Q&A: A shrink who studies Jewish guilt

Name: Lee Grossman, MD
Age: 68
Hometown: Oakland
Position: Psychoanalyst

Lee Grossman


Recently, you were the featured speaker at Diesel Bookstore’s Freud Bar in Oakland, where you gave a talk on “Guilt, Pseudo-guilt and Woody Allen.” Where did that idea come from?

Lee Grossman: I had just been complaining to someone about Woody Allen’s morality, and so I decided to talk about that, through an analysis of a very short paper by Freud called “The Exceptions.” Freud discusses a certain kind of moralism, that sounds like morality, where the subject lets himself off the hook for doing immoral acts by suffering for them. It struck me that Allen’s films — two in particular, “Match Point” and “Crimes and Misdemeanors” — were built on the premise that it is pretty much OK to do anything you want so long as you suffer loudly for your actions after the fact. In both of those movies, the main characters kill their mistresses and get away with it — which is seen as justifiable action because of how unhappy the character is. That’s what I meant by pseudo-guilt — it’s not really guilt, it’s really a kind of payment for the license to commit immoral acts.

Can you explain the distinction between guilt and pseudo-guilt?

In Freudian terms, the guilt that matters, in terms of the creation of neurosis, is unconscious guilt. The person doesn’t know that they’re motivated by guilt or they don’t experience it as guilt. Pseudo-guilt, by contrast, is a conscious feeling that the subject describes as guilt. A kind of showing off of one’s emotions, a “look at what high moral standards I have.” You see this a lot in the characters that Allen plays — while he portrays himself, superficially, as a shlemiel, the implication is that he is this deep thinker, this existential sufferer. There is a wonderful line from Nietzsche that summarizes this very well: “Suffering enobles; it separates.” I think that’s a part of Allen’s unconscious philosophy, that while he purports to be struggling with his inferiority, he’s really claiming a kind of superiority based on the fact that he sees himself as such a suffering existentialist.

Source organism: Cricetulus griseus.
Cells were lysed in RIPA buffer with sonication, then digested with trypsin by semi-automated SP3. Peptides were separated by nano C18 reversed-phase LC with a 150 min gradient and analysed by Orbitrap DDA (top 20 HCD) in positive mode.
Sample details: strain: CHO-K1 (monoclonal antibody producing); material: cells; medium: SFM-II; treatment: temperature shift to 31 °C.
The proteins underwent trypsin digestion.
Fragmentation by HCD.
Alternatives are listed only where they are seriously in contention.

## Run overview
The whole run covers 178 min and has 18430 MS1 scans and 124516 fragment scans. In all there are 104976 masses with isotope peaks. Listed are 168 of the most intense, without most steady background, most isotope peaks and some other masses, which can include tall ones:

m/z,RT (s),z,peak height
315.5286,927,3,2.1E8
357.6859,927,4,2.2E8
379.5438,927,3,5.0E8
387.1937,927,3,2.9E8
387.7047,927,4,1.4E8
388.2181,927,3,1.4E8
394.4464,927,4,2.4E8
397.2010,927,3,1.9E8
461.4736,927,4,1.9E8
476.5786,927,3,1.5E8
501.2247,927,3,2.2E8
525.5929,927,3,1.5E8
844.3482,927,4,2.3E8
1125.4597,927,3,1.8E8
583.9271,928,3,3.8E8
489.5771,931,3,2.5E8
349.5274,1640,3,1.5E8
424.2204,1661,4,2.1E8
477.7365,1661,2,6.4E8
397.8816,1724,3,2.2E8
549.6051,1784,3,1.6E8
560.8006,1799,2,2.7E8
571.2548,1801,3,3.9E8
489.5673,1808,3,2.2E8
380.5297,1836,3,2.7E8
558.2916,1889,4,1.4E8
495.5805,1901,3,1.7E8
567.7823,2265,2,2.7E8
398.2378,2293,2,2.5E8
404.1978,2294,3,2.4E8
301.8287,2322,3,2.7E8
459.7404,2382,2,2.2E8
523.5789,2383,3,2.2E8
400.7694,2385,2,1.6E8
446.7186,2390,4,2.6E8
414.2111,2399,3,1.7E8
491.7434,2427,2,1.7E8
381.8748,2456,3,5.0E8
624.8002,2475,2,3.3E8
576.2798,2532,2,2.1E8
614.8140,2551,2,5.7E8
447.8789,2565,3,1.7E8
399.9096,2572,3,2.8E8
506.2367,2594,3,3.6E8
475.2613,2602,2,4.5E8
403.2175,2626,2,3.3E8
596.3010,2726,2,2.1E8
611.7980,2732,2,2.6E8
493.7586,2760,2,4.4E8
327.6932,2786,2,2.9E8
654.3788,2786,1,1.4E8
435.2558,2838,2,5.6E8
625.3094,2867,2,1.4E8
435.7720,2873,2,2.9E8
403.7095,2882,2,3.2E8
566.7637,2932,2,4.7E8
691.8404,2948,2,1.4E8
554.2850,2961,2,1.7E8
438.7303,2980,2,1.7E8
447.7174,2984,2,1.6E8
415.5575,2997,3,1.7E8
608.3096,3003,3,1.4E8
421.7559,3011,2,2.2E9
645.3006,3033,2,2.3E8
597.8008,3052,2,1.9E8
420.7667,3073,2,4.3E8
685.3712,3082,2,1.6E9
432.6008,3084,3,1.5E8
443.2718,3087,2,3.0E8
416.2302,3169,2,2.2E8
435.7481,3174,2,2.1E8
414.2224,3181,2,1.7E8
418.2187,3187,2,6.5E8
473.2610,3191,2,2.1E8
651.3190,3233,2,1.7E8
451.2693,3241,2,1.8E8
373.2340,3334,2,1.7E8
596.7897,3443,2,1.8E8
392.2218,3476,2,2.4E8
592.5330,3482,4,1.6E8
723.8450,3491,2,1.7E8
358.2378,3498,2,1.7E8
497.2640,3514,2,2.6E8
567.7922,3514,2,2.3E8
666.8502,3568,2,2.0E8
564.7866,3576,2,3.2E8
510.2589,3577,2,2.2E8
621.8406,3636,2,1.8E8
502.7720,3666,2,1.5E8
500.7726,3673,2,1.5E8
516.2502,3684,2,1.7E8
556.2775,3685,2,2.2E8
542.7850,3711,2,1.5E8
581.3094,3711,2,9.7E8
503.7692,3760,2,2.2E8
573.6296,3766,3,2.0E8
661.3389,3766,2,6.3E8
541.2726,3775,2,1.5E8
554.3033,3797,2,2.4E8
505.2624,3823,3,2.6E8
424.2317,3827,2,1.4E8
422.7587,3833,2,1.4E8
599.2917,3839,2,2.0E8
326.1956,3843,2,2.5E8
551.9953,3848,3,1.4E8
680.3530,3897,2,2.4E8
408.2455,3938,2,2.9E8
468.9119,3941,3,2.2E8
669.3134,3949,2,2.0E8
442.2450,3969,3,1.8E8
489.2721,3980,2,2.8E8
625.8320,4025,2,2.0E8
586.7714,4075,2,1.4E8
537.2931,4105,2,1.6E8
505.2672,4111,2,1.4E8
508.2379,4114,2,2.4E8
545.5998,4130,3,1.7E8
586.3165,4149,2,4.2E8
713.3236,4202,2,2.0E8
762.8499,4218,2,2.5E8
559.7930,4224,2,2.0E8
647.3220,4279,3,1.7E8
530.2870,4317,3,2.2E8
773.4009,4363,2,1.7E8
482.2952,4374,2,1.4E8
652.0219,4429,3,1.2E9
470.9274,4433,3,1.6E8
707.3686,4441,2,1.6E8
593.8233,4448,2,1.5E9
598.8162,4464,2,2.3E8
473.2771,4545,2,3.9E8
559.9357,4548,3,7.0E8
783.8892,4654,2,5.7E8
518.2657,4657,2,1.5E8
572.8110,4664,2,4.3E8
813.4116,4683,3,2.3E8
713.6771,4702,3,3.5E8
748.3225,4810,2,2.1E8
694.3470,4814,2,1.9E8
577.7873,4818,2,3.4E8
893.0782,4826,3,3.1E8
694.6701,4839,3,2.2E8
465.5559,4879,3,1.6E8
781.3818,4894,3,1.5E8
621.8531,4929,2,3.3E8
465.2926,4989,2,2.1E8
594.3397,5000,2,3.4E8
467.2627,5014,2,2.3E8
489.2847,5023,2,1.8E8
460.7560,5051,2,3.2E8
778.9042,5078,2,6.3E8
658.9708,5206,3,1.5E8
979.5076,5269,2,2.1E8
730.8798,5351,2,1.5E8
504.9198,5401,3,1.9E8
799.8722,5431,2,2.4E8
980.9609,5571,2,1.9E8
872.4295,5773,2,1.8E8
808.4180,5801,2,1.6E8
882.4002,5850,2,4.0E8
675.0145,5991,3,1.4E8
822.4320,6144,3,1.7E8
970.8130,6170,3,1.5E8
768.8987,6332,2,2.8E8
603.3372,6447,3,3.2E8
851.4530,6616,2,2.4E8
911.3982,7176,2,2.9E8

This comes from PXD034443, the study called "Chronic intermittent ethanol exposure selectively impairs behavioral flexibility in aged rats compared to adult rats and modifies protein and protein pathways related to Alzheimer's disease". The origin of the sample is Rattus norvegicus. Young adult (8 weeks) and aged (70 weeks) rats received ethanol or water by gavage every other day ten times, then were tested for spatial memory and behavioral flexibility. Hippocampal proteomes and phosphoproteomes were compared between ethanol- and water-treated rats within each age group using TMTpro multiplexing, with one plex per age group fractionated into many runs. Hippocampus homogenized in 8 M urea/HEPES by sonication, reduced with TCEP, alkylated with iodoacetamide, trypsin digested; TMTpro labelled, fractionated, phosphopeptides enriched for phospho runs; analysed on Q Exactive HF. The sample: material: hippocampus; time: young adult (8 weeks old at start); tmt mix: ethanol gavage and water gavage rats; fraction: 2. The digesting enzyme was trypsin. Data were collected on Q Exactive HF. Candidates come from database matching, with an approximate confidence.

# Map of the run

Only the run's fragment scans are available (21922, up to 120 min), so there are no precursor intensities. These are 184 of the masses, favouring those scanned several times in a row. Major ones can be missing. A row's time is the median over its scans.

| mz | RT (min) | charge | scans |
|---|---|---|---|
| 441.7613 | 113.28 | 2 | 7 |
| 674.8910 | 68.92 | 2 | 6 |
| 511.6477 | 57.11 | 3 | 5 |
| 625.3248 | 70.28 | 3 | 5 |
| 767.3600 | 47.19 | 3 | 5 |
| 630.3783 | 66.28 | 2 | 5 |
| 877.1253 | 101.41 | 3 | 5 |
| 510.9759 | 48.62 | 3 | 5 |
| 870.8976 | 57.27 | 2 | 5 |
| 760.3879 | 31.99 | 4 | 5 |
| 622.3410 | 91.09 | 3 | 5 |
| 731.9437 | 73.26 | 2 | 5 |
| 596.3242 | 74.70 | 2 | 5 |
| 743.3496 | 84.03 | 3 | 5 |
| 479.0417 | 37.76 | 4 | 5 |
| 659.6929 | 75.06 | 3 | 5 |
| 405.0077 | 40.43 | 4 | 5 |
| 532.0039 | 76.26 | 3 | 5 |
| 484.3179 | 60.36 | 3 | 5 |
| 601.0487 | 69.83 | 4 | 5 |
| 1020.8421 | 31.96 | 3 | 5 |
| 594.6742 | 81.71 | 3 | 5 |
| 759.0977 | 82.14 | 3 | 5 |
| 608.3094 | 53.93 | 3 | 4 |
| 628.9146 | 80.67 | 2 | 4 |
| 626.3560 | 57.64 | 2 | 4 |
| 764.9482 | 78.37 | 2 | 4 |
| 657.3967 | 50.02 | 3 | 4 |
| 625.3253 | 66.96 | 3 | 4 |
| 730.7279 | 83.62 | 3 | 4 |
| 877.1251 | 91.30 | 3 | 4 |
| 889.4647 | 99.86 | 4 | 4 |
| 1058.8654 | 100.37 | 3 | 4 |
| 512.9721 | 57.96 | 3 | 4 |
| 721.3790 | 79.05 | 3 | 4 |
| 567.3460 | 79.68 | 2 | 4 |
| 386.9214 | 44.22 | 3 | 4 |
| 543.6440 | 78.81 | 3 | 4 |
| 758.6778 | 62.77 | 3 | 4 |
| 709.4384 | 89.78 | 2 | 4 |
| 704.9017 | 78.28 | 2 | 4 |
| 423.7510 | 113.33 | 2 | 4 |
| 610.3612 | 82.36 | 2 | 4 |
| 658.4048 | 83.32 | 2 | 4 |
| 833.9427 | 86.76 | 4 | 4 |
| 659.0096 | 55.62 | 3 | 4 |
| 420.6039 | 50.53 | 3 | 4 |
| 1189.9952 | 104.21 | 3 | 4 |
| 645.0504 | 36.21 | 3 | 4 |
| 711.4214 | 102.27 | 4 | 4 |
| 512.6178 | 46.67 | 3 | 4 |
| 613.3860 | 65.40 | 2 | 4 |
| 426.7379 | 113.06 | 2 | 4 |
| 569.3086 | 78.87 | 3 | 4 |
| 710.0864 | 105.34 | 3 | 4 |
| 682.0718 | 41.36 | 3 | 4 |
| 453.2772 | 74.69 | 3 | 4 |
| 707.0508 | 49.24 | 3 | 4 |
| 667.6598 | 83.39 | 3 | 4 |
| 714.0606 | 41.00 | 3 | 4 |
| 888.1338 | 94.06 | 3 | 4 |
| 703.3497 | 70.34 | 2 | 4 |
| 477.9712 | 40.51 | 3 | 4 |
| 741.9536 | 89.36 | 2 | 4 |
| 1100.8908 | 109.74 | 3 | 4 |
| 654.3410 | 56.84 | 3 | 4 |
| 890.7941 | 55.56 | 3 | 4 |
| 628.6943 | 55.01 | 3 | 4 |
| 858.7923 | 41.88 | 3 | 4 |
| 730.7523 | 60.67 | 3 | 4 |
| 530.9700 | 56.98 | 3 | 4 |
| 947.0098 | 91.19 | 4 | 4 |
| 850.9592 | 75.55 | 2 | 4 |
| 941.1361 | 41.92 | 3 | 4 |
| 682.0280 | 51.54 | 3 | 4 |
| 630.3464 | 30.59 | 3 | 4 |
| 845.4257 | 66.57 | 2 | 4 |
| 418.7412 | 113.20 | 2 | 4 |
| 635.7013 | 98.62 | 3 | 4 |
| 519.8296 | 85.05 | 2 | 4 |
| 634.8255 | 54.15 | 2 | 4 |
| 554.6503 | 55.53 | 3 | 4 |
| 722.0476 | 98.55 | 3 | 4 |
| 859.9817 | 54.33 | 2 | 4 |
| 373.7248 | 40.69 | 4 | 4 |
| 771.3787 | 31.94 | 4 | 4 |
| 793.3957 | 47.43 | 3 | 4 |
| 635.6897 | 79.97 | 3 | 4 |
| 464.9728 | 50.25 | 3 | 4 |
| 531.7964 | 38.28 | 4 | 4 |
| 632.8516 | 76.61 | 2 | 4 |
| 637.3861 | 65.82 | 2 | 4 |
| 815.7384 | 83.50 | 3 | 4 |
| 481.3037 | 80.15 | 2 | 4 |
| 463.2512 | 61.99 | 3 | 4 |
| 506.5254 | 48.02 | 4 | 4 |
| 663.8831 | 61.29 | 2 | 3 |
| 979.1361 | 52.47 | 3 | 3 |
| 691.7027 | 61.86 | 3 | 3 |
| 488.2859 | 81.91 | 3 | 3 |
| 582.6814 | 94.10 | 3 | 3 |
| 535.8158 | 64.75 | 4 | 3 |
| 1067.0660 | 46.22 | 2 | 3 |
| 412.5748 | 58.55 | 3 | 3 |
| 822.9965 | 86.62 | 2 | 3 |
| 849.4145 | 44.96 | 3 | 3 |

“Man Scaring Pigeons,” 2010, San Francisco photo/lee grossman

Do you see a relationship between art, humor and psychoanalysis?

I do. Mainly the ability to look at what we would ordinarily take for granted and then see it freshly. The analytic task is to uncover how the patient finds the world and why they think it has to be that way, in order to help them shift gears away from that. An artistic project is a similar kind of project. When an artist creates a work of art, the first thing they’re doing is telling themselves: Look at this as if you’ve never seen it before, as if you don’t already know what it is. Humor does the same thing — it takes an ordinary assumption and turns it on its head. Marshall McLuhan once said something to the effect of we don’t know who discovered water but we can be sure it wasn’t a fish — and that’s the premise of all three of these things, that we’re trying to discover the water we’re swimming in.

Is there truth to the stereotype of the Jewish character waylaid by guilt?

I would say from clinical experience that although guilt is a Jewish stereotype, as the Levy’s Jewish Rye Bread commercial would say, you don’t have to be Jewish. I see it quite frequently of people in other religions. I’ve also been impressed by the fact that many of my Catholic patients have assumed it was a Catholic stereotype.

Does Donald Trump seem like someone who has an analyst?

I don’t think Donald Trump is someone who can be analyzed. I think he’s a terrifying man who has no conscience and no grasp of cause and effect beyond the strictly manipulative one. He knows how to go after what he wants and he’ll do anything to get it and he’s completely ruthless. If you don’t have a conscience, you can’t be self-observing in a constructive way. If you don’t have that capacity, I’m not sure you can be analyzed.

In addition to your psychoanalytic practice in Menlo Park, you’re an award-winning photographer and have traveled all over the world. When you have something to express, why do you reach for the camera?

Much of my work is street photography, and there is something really fascinating that happens when you are in the street with a camera. By virtue of how the camera separates you from your environment, it allows for an exciting distance. I feel like I’m able to gain a special kind of intimacy with my subjects, which I just love. When I’m not taking pictures of people, the environments I photograph typically involve passages and transitions. This echoes my psychoanalytic interest — of what’s underneath.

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Hannah Rubin

Hannah Rubin is a writer at J. She can be reached at hannah@jweekly.com.